Resurrecting integrated circuits by cooking them.
Jeffrey S. Worley
technoid6502 at gmail.com
Wed Jul 24 12:31:47 CDT 2019
Yesterday evening, in the process of refurbishing five very badly
treated Atari 800 computers I had a hunch and subjected a failed Pokey
chip (Atari Part CO12294 Wikki link https://en.wikipedia.org/wiki/POKEY
) to high heat by way of the barrel of my soldering iron until
saliva evaporated from it in about 1 second.
The chip, which did not work before in any of the machines now works
Pokey (see wikki link) is common to all Atari 8-bit computers and
common in many Atari coinop video game systems. These chips are
becoming scarce, so much so there is a sort of replacement being
The replacement Pokey only emulates the audio portion of the original
chip, leaving the PotKEY part unimplemented. Pokey gets its name from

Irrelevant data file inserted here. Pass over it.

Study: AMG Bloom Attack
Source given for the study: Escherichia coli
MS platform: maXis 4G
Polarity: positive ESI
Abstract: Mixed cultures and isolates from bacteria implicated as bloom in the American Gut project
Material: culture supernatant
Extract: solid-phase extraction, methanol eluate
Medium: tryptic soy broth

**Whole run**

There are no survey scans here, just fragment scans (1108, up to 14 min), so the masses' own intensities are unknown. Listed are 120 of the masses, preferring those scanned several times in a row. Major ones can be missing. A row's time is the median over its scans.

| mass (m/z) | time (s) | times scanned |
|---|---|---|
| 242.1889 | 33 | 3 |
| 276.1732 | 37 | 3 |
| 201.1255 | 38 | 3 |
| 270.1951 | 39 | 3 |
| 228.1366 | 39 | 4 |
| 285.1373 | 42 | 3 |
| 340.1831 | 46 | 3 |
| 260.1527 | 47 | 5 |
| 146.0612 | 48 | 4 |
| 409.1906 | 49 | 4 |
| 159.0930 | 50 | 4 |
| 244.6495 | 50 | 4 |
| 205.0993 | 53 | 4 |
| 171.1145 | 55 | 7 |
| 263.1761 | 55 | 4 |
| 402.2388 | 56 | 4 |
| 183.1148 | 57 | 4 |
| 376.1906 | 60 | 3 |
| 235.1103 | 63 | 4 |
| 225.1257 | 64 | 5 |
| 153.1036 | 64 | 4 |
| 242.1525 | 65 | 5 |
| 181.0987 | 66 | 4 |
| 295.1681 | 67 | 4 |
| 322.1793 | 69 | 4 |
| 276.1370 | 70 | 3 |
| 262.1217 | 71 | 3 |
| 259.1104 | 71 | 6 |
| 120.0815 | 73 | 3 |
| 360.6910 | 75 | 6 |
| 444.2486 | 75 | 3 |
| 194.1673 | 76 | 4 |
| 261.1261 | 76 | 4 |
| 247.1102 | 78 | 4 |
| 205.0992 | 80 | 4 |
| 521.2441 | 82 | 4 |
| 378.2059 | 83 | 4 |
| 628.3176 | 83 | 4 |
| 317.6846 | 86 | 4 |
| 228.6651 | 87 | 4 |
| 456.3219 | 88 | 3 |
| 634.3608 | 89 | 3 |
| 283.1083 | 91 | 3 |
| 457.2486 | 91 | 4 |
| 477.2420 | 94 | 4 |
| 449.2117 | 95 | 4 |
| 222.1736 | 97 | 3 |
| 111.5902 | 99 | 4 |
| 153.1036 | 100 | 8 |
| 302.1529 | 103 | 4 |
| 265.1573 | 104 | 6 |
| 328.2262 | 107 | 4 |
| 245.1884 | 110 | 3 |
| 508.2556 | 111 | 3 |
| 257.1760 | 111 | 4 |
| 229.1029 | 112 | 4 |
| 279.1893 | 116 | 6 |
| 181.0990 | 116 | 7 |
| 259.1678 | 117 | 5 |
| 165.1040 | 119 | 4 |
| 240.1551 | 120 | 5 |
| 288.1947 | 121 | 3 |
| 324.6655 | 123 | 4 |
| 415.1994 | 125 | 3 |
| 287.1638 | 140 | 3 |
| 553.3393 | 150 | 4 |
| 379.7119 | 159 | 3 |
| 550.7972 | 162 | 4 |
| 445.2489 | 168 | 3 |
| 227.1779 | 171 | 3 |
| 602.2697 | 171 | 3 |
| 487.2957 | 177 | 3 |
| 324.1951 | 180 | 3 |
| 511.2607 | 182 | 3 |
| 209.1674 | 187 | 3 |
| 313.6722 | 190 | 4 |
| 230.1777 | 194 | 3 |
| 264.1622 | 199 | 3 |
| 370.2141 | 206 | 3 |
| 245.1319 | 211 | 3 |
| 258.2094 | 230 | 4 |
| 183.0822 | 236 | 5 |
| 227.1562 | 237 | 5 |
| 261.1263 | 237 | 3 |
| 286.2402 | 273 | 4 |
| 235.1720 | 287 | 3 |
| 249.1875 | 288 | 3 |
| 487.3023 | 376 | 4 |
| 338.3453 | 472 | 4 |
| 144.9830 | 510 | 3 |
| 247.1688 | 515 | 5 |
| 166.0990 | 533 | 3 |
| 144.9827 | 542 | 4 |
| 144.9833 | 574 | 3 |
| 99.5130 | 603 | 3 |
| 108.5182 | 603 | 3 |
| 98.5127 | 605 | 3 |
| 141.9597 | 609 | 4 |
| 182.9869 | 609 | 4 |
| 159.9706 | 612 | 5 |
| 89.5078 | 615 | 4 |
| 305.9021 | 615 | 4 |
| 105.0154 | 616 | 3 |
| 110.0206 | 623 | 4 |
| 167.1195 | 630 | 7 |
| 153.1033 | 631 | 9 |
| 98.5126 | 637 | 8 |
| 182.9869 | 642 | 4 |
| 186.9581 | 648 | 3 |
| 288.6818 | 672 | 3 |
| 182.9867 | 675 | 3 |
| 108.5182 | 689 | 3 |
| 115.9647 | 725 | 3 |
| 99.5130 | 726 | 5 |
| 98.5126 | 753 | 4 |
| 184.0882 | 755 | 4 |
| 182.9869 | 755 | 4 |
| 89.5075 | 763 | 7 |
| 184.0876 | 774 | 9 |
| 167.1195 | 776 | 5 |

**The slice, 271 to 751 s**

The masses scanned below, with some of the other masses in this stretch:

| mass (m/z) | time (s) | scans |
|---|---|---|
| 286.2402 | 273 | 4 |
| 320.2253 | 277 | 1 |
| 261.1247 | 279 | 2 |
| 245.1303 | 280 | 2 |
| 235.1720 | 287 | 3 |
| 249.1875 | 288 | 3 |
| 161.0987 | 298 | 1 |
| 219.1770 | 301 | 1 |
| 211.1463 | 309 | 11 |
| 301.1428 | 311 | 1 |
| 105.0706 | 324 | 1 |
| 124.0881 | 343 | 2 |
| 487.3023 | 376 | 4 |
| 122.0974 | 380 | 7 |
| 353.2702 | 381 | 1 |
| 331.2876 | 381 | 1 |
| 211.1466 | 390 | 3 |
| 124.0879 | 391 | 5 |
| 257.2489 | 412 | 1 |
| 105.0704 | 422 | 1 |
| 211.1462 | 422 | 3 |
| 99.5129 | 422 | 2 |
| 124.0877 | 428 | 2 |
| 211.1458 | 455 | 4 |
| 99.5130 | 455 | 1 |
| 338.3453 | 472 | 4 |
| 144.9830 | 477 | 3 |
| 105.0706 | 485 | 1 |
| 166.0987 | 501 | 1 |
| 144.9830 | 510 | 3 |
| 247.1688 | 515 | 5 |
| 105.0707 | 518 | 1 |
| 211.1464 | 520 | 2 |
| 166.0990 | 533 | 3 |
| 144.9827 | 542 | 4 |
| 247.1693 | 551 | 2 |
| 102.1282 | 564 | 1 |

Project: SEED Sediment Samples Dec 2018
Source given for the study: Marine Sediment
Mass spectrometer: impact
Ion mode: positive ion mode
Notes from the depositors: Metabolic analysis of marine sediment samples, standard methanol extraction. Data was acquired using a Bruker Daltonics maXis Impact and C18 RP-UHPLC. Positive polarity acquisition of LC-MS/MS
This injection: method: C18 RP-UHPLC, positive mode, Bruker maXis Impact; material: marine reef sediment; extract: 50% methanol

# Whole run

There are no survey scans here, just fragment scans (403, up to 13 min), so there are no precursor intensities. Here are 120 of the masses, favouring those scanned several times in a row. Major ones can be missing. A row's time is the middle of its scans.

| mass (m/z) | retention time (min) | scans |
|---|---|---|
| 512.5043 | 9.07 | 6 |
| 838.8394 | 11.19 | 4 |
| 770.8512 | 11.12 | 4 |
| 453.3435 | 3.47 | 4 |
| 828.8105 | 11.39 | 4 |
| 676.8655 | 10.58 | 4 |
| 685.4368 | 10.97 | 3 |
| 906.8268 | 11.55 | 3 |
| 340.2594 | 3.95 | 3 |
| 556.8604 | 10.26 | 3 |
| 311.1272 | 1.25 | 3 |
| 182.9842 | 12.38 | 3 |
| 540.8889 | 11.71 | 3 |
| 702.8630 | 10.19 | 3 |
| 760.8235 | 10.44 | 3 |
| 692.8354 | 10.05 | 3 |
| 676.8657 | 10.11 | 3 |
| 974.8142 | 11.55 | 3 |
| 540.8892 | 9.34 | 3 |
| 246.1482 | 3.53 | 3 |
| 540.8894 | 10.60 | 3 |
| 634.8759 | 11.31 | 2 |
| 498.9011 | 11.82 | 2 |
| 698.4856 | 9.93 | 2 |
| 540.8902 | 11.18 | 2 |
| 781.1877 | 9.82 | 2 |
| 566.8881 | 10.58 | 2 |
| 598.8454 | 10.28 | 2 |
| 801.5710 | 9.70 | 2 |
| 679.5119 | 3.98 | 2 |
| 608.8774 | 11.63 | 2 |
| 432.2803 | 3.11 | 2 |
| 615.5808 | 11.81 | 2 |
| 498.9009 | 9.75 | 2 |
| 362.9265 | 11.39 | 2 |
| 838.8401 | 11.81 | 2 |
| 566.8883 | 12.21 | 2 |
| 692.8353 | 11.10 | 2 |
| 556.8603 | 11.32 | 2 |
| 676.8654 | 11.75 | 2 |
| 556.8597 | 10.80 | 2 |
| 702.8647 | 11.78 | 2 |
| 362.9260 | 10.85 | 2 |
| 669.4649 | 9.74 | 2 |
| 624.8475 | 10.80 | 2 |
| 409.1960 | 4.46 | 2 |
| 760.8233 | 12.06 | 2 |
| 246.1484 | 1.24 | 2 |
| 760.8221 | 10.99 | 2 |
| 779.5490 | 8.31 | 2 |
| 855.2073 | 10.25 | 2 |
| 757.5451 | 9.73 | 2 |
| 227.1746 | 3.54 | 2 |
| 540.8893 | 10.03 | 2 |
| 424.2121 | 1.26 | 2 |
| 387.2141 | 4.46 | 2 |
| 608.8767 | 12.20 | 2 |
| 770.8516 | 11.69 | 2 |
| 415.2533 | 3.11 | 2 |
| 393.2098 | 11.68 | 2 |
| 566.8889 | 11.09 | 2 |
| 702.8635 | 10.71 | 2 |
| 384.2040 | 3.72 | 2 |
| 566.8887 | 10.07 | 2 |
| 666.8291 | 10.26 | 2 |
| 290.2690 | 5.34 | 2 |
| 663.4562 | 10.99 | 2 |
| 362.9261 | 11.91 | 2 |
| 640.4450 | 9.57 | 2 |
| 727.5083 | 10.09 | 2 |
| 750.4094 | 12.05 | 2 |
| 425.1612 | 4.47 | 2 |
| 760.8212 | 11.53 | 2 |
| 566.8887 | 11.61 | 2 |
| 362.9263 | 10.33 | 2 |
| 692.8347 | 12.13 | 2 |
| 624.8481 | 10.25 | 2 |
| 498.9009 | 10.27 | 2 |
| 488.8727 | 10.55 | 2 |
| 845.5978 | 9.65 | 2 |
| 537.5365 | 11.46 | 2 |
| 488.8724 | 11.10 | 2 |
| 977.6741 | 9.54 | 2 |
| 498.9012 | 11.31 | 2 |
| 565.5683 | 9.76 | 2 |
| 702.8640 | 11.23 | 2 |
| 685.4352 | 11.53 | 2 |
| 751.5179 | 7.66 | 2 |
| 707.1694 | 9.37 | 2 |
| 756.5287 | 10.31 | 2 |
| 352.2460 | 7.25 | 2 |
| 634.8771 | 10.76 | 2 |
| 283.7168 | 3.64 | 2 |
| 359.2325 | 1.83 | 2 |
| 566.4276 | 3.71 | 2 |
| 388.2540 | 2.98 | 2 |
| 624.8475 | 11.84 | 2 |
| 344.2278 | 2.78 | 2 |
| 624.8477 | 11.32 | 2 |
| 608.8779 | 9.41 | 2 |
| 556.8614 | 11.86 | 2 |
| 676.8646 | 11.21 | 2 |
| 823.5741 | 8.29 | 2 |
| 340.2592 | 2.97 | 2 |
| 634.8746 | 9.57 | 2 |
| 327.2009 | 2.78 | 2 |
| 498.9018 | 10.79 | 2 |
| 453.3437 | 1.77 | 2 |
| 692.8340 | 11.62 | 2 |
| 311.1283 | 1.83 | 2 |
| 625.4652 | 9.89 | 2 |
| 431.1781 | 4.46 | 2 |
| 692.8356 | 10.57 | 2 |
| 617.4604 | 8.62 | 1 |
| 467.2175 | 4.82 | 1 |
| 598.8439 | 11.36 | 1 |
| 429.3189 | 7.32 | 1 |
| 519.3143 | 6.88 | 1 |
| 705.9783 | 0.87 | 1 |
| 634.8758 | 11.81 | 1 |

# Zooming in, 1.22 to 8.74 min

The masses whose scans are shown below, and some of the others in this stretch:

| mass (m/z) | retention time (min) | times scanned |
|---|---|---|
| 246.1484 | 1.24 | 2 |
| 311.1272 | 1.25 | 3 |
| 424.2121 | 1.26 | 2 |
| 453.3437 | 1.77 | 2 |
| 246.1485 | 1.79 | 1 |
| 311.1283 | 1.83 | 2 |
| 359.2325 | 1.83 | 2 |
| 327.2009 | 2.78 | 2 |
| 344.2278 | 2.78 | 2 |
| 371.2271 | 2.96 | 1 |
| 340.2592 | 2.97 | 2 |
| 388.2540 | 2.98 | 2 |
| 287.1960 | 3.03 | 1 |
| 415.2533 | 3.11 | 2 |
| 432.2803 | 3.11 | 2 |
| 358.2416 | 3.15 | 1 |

Potentiometer Keyboard. It also handles the Atari SIO peripheral
signals, so without those an Atari computer cannot use standard
peripherals like serial disk drives, and other common interfaces.
Thus, for Atari computers a true Pokey is a must.
I stumbled upon a fix for this one and wonder if I reinvented the wheel
or if this information may be of use to the group in treating other
sorts of chips.
Reflowing is a treatment for a lot of hardware these days and generally
regarded as a hack which won't last. As modern hardware, CPU's and
video chips in particular run very hot, I can see how this might be,
but Pokey and most of the stuff we work with don't have this
environmental restriction. Most of our gear runs at 40 degrees
centigrade or lower. So I'm guessing the problem with my disused chip
was oxidation within the package and that cooking the chip a bit
cleaned things up? Any advise or observations would be appreciated.
I tried this on another chip the same evening, an Antic. The Antic DID
work for a second or two, whereas it had before given no signs of life,
but then returned to its failed state.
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